It is evening inside Mosaic-Mart, and people are getting punchy. Wes and Maria are fooling around with the dresses, Kelly is laughing, Maria is putting one over her head and fantasizing about marrying someone incredibly boring who will buy her presents and not mind that she's not a great conversationalist, and Sandy is looking stressed, because it's Sandy who's going to look like the biggest buffoon ever if they lose. Sandy asks to talk to Kelly outside, and he follows her out. She tells him that she feels like everybody else is just standing around expecting her to do everything, and it's kind of bumming her out. She's also very frustrated that she handed off to Maria and Wes what should have been a great marketing strategy, and she feels like they booted it by failing to include any contact information. She snots in an interview that all she can do is set up the store, and if nobody shows up, the team just won't win. Kelly tells her a lot of bland crap about how it will all be fine, and he and Sandy go back inside. In other news, Sandy uses the words "rock it out" to describe the team's performance in other tasks, and that must stop immediately.
Day. Apex Corporation, believe it or not, has chosen to come to Grand Central Station to hand out flyers for their sale. That's their idea of marketing. And they really are just standing there with arms full of pink flyers, handing them out indiscriminately to whomever is walking by. Because nothing gets your attention in New York like someone trying to hand you something on the street. (By the way, the best tip I picked up when I was in New York most recently: the Messiah is coming. I learned this from a guy on the subway, so it must be true. Just thought I'd let you know, in case you have anything planned.) Chris explains that he and Kevin hit Grand Central while Jen and Ivana went to Penn Station. Apparently, they are doing this under the impression that they will hit the Venn diagram in the tiny crossover between people who are about to get married, people who are in the train station, and people who will accept a flyer while seeking public transportation in New York. That last one alone will basically narrow it down to people who arrived in town less than ten minutes ago, because everyone else already knows to ignore people who try to hand you stuff. "This is definitely going to get people down [to the sale]," Chris says confidently. The editors show us what they think of this idea by cutting directly to a pink flyer sitting in the trash. And then we watch Jen and Ivana for a minute, as Jen tells us she thinks they did "a really good job" with marketing. And God bless the camera guy who gets the shot that immediately follows of a muddy sneaker stomping a pink flyer in a puddle of dirty water. Because...exactly. If you've ever observed things being handed out on the street, you know that ten feet down from the hander-outer, you'll see the giant wad of discarded ones. That's why the sidewalks of Vegas are littered with those hooker trading cards. Because nobody wants to say an outright "No" to the guy standing there smacking the cards on his hand and going, "She can be in your room in TEN MINUTES!"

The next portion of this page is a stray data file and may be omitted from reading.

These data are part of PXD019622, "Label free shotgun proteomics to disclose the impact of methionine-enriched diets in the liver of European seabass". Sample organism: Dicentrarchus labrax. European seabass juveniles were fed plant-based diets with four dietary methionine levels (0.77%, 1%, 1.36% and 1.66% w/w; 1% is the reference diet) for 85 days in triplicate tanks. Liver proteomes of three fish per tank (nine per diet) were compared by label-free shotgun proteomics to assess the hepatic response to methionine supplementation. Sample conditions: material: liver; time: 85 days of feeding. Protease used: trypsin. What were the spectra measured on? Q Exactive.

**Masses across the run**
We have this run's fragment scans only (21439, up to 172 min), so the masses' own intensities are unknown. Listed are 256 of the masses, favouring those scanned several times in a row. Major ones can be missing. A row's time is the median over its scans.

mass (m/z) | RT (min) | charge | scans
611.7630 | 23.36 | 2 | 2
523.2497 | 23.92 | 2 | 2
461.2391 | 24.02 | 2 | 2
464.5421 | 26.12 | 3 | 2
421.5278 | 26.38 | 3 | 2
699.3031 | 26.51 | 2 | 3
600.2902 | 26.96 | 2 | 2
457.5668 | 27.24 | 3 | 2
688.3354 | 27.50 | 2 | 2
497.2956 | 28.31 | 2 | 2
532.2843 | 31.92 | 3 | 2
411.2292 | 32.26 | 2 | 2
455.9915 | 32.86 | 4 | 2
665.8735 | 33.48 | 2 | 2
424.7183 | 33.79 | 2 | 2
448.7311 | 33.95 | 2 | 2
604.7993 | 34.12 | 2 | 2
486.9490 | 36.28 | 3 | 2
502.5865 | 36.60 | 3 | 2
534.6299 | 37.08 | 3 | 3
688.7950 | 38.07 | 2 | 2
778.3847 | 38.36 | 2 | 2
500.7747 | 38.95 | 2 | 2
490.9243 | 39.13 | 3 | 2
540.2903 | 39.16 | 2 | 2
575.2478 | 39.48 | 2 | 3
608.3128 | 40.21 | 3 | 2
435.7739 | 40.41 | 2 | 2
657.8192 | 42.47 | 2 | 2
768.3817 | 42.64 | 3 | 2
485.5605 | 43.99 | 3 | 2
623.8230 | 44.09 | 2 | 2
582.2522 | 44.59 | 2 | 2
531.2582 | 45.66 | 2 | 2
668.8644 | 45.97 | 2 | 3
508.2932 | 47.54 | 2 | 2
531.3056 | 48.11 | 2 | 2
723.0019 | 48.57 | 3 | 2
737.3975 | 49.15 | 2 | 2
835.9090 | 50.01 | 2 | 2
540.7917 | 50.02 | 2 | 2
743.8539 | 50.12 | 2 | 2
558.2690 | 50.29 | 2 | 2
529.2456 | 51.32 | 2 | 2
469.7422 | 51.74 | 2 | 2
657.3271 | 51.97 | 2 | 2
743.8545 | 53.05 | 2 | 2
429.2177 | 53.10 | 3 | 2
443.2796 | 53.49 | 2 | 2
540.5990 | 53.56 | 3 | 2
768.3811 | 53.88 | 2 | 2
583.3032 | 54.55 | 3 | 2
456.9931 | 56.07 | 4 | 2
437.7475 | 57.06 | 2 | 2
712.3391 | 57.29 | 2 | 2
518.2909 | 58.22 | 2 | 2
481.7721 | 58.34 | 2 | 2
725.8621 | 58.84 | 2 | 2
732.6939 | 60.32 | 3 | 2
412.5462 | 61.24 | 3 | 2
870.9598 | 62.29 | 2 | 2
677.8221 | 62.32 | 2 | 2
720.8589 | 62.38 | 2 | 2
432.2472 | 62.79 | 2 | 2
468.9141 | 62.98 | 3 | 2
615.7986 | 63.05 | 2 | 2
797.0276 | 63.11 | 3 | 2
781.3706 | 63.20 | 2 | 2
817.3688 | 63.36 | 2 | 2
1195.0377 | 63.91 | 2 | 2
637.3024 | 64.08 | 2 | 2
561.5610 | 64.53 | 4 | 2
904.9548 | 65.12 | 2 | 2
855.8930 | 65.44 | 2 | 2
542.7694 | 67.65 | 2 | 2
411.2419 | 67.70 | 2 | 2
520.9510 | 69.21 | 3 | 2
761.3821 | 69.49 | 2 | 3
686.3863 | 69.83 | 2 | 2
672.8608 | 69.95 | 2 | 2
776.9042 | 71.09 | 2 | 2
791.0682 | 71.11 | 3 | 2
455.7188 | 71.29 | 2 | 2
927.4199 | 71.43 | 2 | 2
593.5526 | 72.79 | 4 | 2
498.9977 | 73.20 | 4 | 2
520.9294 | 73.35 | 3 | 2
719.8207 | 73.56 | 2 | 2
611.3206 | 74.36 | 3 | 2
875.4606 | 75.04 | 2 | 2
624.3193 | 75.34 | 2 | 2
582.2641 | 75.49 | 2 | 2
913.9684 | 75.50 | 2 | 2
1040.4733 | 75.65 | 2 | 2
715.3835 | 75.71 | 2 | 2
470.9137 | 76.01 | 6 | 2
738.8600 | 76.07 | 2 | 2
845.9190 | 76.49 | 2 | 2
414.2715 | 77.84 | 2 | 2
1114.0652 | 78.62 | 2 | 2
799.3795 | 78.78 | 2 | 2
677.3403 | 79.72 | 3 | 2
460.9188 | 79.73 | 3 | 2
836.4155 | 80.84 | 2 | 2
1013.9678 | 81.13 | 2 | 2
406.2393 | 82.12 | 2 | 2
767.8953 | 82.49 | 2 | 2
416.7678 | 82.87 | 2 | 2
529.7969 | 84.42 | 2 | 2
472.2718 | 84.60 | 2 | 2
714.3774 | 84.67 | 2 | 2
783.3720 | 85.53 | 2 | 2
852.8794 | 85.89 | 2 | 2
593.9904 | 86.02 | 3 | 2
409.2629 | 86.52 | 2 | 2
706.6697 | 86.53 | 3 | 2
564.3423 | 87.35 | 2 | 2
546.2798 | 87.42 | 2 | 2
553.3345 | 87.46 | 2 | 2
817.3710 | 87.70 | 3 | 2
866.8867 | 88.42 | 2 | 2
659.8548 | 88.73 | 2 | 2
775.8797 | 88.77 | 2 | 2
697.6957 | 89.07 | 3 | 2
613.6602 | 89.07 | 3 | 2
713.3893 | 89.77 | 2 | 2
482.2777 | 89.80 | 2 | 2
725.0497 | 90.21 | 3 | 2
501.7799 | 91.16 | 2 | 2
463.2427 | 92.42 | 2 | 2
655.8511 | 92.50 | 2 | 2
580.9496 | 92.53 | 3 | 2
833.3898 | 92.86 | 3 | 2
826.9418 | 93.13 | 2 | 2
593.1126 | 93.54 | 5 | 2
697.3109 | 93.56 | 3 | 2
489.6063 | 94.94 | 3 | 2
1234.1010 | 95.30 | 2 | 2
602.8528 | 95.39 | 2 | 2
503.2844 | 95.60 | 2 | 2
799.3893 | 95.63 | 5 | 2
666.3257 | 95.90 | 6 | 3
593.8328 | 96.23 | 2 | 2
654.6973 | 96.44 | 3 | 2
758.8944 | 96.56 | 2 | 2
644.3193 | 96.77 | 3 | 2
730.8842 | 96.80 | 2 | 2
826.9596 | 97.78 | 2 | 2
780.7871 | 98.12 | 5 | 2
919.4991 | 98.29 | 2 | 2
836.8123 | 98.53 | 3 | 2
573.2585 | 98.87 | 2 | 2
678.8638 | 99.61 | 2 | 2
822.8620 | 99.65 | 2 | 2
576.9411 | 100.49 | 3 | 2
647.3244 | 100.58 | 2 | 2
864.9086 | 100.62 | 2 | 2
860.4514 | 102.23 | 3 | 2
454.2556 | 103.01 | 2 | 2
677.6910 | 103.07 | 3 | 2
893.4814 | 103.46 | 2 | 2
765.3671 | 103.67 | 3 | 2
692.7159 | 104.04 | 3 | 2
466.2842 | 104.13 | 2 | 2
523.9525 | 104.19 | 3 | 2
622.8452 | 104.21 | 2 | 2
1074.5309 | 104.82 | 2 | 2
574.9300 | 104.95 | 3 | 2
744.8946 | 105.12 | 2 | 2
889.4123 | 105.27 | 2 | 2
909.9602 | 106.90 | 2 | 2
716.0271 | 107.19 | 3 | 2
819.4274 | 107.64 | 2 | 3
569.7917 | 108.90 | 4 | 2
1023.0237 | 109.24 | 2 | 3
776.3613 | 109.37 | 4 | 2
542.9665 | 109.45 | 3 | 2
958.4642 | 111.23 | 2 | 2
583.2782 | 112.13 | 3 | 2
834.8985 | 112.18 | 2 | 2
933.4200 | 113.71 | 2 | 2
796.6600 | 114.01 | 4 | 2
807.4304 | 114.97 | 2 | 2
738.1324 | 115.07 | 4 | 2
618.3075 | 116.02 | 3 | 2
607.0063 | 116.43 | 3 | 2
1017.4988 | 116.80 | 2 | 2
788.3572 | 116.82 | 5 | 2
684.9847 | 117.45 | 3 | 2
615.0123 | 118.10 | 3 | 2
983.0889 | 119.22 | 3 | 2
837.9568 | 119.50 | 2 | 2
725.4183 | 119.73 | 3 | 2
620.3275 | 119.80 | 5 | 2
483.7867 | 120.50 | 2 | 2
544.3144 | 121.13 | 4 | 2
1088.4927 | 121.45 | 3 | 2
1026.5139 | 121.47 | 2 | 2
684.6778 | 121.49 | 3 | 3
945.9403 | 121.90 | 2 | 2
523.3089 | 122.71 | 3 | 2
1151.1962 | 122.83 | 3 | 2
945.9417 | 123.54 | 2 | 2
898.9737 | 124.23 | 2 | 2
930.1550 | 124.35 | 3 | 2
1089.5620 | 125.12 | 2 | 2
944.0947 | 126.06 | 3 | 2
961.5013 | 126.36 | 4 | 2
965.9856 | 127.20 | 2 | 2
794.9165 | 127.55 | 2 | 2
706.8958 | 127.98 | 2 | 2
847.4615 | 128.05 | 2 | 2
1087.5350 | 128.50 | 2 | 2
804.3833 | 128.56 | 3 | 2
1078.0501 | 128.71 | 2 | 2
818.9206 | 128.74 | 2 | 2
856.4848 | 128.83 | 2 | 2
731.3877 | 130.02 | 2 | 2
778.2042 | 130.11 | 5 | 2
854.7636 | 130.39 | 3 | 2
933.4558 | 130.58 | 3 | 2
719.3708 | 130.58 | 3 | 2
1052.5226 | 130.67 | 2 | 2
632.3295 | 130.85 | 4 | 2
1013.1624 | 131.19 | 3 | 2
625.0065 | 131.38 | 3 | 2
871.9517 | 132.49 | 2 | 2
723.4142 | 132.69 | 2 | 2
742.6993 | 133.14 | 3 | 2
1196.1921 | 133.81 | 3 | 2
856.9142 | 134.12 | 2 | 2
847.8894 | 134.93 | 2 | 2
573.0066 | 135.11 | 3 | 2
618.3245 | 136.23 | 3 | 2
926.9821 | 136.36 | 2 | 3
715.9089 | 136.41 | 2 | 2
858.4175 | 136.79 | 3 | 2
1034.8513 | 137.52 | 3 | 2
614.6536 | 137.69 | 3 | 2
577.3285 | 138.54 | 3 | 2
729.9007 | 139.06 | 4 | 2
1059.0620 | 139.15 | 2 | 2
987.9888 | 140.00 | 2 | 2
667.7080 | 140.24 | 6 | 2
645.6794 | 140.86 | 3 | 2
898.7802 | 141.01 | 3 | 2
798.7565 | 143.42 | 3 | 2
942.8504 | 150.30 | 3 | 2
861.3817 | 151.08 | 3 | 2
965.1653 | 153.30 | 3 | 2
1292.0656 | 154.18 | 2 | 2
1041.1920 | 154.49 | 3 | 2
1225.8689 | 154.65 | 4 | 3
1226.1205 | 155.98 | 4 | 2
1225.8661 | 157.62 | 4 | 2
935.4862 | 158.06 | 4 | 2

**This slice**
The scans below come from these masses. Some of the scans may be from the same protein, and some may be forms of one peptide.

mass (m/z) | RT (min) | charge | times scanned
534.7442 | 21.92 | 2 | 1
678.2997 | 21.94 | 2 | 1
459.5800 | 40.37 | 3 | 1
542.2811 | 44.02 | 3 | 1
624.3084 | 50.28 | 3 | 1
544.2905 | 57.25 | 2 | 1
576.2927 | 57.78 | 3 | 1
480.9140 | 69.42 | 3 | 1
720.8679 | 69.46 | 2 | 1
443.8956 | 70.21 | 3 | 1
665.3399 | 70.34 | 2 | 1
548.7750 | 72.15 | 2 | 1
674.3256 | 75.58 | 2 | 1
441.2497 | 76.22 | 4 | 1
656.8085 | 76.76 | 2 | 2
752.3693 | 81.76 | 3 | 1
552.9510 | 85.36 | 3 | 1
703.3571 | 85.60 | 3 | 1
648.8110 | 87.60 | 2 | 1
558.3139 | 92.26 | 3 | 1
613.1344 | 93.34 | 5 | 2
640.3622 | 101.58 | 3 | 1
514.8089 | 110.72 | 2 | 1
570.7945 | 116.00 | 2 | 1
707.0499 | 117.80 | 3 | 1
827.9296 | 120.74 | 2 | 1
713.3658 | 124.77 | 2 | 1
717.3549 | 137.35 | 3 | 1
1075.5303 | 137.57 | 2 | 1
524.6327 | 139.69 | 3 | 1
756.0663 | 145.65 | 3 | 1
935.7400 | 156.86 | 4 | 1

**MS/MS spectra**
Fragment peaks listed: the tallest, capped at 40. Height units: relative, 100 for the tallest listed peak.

The morning of the sale finds Mosaic splitting up again, as Maria, Sandy, and Andy go to try to fix the problem with the email, while he goes out with Wes to pick up the rest of the dresses. At the offices of theknot.com, Maria snots to the rep that she remembers talking to them about the phone number, but the final email didn't include it. Sandy asks if it's possible that they could send a new email with the contact information. The rep says she will send another email, but you never know if anybody will get it before the sale, and she wants to say on her own behalf that she thinks they had plenty of approval on the ad. I think the bottom line is that she'll redo it for them as a favor, but she's not eating the blame for getting it wrong, because I think she had the final version approved by Maria, and she's not interested in being this week's blame target. Sandy says in an interview that, indeed, it appeared that Maria was caught lying, because she swore that she had given the woman the cell phone number, and the woman was quite confident she'd had the final copy approved. Sandy hates it when people don't -- you guessed it -- "take accountability." Which is not a phrase. Geeee-yod.